The Nazi Were Geniuses With Landmines (It Still Causes Problems Today)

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October 18, 2020 Topic: History Region: Europe Blog Brand: The Reboot Tags: World War IINazi GermanyLandminesStealthMinesweeping

The Nazi Were Geniuses With Landmines (It Still Causes Problems Today)

The Germans attempted to make their mines difficult to detect. They buried them as much as 24 inches below the surface so that they would explode only after a number of vehicles had compacted the earth sufficiently to set off the fuse.

The Germans were methodical not only in laying mines but in planning and recording minefield information. Mine plans provided technical details on one or more fields. A mine map showed all mine obstacles within a sector and their tactical significance, but without technical details.

A mine map usually showed the name of the obstacle (minefield) and designation of the unit that laid it, the name of the area in which the obstacle was located, a grid reference, the obstacle shown in a small sketch in red, the date the minefield was laid, and the name and rank of the officer or noncommissioned officer in charge of laying the field.

Data on the mines used included the number, type, and fuse; whether the mines were dug in; the number of rows, and number of mines per row; any information about fences; and information about special features that distinguished the field.

Minefield type identification was indicated by colored lines drawn diagonally across the upper right corner of the mine map, identifying the type of minefield. A red diagonal line designated fields that could not be cleared because some or all the mines were booby-trapped; a yellow diagonal line designated fields that could be cleared by using data from a mine document; a green diagonal line designated dummy minefields; and mines taken up or exploded were marked in red. The number of the minefield plan and unit designation appeared on the upper right corner of the plan.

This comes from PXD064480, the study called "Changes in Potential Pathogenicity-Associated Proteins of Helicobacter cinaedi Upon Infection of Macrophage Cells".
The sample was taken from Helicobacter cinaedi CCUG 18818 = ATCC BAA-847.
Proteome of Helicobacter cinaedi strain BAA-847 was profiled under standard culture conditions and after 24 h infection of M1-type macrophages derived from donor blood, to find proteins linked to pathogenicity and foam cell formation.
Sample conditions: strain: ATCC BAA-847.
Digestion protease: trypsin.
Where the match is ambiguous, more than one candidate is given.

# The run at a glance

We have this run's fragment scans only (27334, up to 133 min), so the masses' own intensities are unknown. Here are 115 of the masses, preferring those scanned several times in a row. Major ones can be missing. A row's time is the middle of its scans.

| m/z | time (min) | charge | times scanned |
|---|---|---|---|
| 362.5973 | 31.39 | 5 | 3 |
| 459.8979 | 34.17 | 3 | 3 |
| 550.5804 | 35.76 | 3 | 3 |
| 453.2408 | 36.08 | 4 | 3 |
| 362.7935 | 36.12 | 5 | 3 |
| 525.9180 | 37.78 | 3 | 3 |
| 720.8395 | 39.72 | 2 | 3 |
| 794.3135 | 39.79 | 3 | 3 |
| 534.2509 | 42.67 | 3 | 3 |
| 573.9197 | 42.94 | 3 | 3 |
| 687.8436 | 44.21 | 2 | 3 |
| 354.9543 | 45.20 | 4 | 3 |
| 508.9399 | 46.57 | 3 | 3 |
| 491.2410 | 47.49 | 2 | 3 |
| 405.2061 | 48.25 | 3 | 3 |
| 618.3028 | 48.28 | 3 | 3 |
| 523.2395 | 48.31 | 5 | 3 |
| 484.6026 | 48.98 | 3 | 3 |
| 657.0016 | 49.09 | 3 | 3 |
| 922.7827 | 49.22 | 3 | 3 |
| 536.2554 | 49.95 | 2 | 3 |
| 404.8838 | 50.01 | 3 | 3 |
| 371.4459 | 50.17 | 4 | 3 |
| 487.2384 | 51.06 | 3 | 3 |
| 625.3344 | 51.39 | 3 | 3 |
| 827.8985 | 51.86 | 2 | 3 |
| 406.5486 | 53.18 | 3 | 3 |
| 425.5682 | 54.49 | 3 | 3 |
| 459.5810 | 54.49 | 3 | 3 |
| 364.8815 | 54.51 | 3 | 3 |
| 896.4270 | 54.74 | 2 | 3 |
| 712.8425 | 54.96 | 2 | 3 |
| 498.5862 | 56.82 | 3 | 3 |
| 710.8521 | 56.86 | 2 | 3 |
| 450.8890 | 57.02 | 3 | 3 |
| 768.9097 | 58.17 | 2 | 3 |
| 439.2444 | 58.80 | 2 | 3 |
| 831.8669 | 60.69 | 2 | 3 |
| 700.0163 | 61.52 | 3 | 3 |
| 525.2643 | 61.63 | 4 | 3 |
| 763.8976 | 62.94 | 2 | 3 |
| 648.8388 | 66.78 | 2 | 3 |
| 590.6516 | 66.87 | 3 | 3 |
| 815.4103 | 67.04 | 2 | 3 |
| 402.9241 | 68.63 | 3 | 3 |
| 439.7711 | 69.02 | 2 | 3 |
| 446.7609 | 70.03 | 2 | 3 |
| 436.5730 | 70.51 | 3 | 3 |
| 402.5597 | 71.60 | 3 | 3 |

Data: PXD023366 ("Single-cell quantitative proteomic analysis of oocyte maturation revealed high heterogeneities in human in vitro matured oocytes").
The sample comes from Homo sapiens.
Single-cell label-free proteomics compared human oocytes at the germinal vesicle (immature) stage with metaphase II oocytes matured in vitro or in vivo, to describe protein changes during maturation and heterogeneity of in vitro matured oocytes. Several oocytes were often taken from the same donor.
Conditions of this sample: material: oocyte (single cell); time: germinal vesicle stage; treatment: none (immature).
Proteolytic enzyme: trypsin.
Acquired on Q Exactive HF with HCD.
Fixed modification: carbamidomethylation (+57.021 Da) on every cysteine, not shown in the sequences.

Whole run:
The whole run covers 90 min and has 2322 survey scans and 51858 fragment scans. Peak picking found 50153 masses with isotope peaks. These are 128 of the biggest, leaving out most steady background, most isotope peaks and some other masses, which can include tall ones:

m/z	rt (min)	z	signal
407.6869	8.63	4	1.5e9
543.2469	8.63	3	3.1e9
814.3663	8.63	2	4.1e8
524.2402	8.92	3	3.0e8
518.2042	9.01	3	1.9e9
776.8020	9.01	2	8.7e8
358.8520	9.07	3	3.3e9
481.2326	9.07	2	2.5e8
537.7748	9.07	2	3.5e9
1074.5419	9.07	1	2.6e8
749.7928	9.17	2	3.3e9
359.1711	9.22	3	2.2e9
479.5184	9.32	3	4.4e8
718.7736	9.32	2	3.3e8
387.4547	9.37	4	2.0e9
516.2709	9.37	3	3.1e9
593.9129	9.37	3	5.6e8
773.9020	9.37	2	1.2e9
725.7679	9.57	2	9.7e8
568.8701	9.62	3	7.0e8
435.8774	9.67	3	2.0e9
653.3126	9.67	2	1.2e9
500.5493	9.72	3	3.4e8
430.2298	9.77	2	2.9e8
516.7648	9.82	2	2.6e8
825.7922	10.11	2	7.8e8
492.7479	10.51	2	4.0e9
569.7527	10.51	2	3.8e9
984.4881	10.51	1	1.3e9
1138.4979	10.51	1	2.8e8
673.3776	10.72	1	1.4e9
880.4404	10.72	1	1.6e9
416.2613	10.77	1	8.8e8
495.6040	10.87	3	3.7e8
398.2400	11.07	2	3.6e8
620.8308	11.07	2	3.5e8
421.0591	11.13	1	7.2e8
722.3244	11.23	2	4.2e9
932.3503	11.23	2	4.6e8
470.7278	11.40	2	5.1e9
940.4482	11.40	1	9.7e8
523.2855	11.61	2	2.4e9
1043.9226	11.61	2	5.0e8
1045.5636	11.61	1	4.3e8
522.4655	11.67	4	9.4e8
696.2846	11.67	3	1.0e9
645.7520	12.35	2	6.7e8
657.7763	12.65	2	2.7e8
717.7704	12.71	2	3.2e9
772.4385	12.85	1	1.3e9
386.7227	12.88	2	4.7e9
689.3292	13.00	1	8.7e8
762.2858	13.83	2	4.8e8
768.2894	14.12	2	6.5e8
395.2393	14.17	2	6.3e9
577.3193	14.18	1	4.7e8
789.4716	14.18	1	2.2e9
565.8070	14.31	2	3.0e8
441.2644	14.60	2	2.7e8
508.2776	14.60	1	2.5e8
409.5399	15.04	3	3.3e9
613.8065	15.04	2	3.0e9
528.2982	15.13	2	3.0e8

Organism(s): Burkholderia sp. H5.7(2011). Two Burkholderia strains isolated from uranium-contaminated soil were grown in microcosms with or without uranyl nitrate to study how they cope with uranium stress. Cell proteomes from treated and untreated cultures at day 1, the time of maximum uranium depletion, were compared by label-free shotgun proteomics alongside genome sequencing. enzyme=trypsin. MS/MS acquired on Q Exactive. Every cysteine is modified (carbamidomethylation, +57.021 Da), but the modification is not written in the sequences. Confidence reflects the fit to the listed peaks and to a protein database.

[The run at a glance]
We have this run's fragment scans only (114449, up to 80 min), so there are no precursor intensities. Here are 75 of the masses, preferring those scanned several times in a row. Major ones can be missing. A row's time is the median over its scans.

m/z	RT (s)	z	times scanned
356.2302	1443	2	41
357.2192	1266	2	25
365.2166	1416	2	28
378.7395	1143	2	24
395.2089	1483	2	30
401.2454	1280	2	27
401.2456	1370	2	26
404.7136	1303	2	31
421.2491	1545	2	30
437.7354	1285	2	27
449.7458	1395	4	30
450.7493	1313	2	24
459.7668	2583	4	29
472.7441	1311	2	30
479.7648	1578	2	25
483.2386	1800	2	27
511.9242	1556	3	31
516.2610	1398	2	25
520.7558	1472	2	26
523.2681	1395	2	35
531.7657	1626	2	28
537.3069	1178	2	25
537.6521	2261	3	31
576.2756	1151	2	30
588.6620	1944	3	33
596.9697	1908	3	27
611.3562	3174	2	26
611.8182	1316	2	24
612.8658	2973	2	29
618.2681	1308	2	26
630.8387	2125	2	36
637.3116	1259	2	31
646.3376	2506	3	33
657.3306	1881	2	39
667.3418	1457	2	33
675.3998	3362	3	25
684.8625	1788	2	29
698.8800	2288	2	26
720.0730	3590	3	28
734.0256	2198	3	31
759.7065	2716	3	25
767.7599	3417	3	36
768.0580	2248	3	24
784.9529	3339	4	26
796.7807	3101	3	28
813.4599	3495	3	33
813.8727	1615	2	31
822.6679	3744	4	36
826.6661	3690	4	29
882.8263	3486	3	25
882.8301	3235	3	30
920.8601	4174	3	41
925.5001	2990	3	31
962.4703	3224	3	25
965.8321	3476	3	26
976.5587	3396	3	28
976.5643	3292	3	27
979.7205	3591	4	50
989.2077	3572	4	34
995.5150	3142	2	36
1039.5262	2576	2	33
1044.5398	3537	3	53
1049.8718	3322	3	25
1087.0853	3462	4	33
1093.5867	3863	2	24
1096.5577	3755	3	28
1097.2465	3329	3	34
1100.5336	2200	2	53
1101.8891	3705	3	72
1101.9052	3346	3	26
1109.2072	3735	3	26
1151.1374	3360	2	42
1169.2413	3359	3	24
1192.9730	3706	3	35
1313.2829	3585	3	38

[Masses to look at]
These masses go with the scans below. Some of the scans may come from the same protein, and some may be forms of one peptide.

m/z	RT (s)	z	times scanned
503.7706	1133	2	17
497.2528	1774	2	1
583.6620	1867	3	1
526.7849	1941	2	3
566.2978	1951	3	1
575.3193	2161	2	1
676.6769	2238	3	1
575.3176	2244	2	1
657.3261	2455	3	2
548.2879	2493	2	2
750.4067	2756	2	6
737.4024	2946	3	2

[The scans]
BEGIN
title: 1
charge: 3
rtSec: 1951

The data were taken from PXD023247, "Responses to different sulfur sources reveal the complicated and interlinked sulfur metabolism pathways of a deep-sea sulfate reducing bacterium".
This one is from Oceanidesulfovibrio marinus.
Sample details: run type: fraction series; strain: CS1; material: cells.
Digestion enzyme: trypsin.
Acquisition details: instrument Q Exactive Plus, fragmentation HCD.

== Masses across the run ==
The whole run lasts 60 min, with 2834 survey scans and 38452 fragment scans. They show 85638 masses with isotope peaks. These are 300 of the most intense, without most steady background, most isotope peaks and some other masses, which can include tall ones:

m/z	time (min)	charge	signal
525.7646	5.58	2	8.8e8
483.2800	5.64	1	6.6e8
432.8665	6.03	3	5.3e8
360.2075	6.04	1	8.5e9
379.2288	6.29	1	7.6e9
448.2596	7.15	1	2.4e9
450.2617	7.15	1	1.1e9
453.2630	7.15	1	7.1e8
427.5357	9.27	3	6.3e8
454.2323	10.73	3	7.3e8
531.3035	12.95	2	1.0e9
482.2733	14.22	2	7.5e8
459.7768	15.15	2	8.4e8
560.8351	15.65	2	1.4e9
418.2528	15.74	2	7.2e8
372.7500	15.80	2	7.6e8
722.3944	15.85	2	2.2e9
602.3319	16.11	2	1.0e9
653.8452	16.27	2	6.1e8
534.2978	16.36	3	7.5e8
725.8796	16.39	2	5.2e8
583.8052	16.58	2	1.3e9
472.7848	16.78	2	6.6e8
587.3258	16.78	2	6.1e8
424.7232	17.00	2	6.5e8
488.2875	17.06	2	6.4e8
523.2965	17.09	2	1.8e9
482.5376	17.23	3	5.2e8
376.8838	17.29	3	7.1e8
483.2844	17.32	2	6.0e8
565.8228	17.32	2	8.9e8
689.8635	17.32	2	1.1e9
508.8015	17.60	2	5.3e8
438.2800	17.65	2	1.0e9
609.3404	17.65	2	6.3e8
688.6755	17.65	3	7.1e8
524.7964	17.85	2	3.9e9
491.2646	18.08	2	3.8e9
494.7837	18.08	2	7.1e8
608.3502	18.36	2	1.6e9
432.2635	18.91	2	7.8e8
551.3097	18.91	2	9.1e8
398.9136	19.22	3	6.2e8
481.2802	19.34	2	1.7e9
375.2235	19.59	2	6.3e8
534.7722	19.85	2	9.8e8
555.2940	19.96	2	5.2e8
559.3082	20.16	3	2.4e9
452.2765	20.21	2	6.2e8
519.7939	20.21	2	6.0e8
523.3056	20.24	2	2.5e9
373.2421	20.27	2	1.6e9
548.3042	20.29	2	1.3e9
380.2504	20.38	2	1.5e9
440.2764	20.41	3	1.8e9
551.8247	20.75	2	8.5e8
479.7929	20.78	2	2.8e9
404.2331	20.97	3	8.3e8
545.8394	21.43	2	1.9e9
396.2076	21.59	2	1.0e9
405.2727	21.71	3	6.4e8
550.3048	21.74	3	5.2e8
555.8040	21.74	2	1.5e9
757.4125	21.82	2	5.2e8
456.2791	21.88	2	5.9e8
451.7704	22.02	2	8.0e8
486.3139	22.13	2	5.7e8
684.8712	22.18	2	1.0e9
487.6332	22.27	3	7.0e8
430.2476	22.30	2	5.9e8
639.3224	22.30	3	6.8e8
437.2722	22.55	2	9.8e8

A drawing of the minefield was included, using a scale from 1:500 to 1:2,000. Other information included the shape and size of the field, its pattern, the location of booby-trapped mines, the location of survey points with azimuth and distances, the location and type of any warning fence, the location of front lines and fortifications, neighboring minefields, mine lanes, terrain features, and any special features.

Minefields in the Army’s Organizational Structure

Mine plans were provided to company or battalion command posts—with copies distributed to the engineer company that was in charge of the minefield, to the division, to the army, and to a central file at Dessau-Rosslau.

Engineers provided frontline troops with instructions or sketches with the approximate location and extent of minefields. These sketches, as a rule, did not contain details on types of mines or fuses or on minefield patterns.

Army headquarters usually designated certain areas for fields of scattered mines. In such a case, mine reports took the place of mine plans. Normally, mine reports contained the number of the order authorizing scattering of mines, the designation of the units scattering the mines, the name and number of the field containing scattered mines, the map location of the scattered minefield, the number of mines scattered by types and fuses, and the number and type of booby-trapped mines and kinds of booby traps.